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Dog wins art contest, 1974
Monkeys pick cotton, a 19th-century urban legend
Did Paul McCartney die on Nov. 9, 1966?
Eccentric's last prank, 66 years after his death, 1900
Burger King's Left-Handed Whopper Hoax, 1998
The damp spot that hoaxed a city, 1912
Mule elected G.O.P. committeeman, 1938
Taco Bells buys the Liberty Bell, 1996
Lord Gordon-Gordon, robber of the robber barons, 1871
Tube of liquor hidden in prohibition-era boot, 1920s
Rat-Milk Cheese Redux
Back in 2005, I posted about the website of The Federation of Rodent Cheesemakers, promoters of rat-milk cheese. That website is suddenly back in the news, thanks to an article in Modern Farmer, "Rat Cheese: Internet Hoax or Future Delicacy?"

The author (Sam Brasch) acknowledges that the Rodent Cheesemakers site is a spoof, but then he seriously addresses the question of how to make cheese from rat milk. He notes that you would need a lot of rats: "You’d need an army of 674 rats to produce the 31 kilograms of milk one dairy cow puts out each day."

But if you had that many rats, they might produce a surprisingly good product:

"Rat’s milk is high in protein (8 percent) and contains almost four times the fat by volume when compared to raw cow’s milk, so it would make a great brie and stand as a rich addition to a cup of coffee in the morning. A rodent dairy farm would also earn a stellar environmental report card. 674 rats would only produce .003 percent of the methane that comes from a dairy cow, so a piece le fromage de rat could end up being the most sustainable high-end cheese at the deli counter."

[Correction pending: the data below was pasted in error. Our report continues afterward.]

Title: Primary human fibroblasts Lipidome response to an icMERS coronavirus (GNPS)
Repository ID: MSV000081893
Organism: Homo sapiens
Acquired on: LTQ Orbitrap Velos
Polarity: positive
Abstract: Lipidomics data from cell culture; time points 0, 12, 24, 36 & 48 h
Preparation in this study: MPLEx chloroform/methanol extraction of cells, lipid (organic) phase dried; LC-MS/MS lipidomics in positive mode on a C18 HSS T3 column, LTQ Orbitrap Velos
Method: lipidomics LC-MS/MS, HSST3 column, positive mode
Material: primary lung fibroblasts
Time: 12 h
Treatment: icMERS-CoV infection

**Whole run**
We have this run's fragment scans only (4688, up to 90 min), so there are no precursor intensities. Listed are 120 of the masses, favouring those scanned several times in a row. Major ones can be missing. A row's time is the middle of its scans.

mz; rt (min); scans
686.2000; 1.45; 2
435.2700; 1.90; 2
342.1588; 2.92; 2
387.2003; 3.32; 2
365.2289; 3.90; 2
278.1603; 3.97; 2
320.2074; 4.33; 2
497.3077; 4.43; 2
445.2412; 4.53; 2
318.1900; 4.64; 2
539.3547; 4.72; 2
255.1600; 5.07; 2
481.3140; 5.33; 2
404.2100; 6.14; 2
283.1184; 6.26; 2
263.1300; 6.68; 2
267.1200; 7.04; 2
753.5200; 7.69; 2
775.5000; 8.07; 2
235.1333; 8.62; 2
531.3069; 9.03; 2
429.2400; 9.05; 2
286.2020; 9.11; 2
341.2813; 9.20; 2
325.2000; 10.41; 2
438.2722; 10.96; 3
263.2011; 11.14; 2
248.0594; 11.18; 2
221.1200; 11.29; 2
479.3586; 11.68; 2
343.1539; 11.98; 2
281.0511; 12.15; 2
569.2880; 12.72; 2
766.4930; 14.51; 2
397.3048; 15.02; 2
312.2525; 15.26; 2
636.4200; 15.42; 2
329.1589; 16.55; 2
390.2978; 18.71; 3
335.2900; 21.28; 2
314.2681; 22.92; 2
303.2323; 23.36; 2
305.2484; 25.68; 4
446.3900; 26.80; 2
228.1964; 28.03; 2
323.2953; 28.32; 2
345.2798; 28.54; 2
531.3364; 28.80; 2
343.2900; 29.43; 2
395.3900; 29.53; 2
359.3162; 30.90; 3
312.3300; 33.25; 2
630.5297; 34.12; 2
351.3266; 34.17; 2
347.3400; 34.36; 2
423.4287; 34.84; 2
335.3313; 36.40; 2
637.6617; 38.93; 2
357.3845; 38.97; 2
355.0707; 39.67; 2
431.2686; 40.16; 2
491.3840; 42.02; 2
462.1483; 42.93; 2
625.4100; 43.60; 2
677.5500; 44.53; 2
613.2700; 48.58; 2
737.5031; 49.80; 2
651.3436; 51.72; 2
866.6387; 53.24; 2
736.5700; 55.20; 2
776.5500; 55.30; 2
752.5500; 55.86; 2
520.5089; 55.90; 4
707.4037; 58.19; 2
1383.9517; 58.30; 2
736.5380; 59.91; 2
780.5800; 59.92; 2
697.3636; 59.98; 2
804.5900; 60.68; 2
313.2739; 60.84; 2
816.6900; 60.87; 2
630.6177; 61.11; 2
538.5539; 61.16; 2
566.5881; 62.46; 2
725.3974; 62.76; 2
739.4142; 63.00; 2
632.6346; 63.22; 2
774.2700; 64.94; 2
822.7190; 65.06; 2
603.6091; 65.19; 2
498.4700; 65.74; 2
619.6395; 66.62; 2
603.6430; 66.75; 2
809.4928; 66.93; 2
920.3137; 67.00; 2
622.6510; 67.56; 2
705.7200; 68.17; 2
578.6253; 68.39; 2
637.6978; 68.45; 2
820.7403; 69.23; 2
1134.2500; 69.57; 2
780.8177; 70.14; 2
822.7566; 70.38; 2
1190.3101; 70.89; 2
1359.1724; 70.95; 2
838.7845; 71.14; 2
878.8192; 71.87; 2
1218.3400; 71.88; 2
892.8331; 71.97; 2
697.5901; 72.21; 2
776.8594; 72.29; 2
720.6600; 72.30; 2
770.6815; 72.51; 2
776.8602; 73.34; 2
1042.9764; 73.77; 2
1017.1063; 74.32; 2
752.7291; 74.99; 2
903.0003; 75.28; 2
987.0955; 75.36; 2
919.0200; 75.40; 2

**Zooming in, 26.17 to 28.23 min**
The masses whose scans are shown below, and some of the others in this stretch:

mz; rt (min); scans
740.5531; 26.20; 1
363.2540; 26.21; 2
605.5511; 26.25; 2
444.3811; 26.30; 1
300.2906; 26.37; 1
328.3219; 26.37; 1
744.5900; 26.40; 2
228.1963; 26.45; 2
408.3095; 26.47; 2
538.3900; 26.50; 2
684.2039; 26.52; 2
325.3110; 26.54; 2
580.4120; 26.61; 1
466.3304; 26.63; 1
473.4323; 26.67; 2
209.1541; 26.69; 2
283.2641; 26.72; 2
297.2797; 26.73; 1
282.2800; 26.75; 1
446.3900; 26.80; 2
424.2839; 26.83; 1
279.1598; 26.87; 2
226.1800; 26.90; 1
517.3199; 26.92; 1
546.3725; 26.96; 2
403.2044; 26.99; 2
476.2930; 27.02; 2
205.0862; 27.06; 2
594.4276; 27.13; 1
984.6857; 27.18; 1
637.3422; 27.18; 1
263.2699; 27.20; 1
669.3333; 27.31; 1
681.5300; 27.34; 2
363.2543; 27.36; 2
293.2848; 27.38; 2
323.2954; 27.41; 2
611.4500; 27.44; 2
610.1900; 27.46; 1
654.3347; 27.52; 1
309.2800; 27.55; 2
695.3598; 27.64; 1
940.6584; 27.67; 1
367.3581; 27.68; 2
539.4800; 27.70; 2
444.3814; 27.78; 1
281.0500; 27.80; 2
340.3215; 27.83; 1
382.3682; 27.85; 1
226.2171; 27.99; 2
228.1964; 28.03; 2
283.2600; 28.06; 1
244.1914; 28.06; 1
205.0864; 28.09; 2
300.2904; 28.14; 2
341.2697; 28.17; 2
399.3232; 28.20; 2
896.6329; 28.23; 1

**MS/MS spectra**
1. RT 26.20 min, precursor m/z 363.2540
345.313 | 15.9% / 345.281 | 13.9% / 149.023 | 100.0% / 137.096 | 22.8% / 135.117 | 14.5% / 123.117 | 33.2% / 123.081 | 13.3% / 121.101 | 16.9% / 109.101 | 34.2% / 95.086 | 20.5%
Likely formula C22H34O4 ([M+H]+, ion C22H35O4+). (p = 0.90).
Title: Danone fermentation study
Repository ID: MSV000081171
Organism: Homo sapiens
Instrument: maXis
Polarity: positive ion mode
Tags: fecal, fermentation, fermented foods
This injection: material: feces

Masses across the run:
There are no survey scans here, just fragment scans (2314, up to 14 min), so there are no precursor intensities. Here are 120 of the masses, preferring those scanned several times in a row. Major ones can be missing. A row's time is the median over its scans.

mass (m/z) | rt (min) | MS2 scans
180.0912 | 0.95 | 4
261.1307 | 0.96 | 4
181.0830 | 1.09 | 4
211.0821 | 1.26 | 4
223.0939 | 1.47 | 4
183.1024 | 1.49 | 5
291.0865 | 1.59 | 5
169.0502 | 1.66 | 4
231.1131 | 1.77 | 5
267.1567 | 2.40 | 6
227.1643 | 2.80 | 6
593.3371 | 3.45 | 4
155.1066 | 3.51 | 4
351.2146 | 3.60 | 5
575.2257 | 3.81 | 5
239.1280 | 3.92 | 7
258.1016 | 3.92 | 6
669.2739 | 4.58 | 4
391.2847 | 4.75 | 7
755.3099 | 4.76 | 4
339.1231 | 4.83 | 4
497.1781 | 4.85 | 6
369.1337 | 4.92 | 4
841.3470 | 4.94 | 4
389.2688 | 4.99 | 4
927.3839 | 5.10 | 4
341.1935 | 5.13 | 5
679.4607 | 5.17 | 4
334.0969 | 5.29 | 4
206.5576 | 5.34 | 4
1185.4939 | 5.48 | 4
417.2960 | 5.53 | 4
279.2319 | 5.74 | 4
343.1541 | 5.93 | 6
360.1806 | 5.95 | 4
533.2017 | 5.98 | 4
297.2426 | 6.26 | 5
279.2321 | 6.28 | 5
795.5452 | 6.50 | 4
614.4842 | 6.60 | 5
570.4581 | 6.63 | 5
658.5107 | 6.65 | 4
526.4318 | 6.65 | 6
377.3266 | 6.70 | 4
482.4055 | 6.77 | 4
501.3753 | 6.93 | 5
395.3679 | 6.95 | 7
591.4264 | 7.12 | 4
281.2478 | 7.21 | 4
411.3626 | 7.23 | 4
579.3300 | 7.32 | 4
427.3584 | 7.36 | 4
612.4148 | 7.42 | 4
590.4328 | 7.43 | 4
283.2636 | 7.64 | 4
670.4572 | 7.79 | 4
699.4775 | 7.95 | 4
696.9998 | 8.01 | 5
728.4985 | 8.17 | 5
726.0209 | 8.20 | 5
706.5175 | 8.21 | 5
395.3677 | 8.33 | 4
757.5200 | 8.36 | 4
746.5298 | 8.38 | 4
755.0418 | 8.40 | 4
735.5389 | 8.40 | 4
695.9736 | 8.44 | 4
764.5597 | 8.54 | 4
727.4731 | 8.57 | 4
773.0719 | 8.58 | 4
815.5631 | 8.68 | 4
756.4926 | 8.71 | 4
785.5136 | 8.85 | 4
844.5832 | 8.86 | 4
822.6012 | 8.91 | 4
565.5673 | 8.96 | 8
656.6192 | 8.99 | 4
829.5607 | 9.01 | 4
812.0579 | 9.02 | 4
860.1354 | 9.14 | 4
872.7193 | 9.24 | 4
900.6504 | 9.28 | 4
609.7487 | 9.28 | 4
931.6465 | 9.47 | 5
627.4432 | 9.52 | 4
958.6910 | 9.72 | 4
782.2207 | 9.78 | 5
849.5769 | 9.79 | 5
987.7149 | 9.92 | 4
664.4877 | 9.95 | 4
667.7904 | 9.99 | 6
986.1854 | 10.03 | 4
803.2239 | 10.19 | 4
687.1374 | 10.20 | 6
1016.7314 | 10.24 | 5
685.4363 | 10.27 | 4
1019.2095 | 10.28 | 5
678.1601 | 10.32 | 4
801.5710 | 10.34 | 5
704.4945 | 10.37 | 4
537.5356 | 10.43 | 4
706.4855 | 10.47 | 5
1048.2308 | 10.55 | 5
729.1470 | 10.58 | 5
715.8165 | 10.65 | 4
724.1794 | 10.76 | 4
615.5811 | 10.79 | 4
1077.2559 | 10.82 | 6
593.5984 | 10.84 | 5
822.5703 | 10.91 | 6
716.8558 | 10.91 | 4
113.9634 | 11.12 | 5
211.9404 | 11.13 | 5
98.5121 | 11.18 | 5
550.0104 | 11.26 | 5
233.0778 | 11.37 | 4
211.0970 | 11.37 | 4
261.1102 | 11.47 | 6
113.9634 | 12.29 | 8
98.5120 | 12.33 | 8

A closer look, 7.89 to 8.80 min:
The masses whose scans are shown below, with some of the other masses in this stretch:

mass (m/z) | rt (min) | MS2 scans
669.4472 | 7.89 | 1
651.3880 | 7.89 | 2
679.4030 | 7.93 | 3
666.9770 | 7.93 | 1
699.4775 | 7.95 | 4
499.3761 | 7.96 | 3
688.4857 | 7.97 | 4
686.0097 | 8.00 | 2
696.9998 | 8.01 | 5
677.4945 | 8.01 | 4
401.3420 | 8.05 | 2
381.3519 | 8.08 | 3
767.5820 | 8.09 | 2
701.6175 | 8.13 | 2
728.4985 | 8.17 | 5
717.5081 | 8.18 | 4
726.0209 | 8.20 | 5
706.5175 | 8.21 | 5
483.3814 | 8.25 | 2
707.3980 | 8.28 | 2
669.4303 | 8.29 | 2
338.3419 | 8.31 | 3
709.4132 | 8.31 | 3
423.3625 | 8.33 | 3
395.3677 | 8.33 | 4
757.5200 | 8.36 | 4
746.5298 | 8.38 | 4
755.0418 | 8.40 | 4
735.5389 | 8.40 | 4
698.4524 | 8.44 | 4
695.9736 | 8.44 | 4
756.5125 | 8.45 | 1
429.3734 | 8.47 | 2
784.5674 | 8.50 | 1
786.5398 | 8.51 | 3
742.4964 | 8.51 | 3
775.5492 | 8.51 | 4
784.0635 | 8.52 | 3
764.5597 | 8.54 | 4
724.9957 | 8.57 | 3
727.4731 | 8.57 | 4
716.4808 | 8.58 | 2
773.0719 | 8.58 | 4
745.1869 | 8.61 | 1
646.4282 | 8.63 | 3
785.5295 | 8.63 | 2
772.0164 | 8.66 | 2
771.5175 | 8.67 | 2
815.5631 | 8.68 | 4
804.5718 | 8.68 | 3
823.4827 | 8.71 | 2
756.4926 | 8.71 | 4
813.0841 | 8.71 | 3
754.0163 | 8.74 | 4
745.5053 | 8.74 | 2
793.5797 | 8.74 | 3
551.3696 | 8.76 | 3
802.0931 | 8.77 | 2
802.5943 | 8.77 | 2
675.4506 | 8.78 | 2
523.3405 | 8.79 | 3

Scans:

My thought here: depending on what you fed the rats, their milk might also be quite tasty!

But the International Business Times has also weighed in on this issue and throws cold water on the promise of rat-milk cheese by pointing out, "We don't have milking machines small enough to make rat dairies a viable option."

But they're wrong about this. There are milking machines for rats. Back in 1946, Prof. B.L. Herrington of Cornell University designed a "midget milker" — the world's smallest milking machine mounted on a board 18x6 inches. He designed it primarily to milk guinea pigs, but also used it on rats, rabbits, and hamsters. A Science News Letter article noted that "milking guinea pigs is a two-man operation, with one person holding the animal, and it takes about 10 minutes."


I haven't been able to find any pictures of Herrington's midget milker in action, but there is a diagram of it in a 1951 article in the Journal of Nutrition ("Milking Techniques and the Composition of Guinea Pig Milk").


So there wouldn't be a technological problem with milking rats. It could be done. The problem would be the labor involved. It would take too long to milk enough rats to produce a decent amount of cheese. So it would never be done except as a one-off thing.
Categories: Food
Posted by The Curator on Fri Nov 22, 2013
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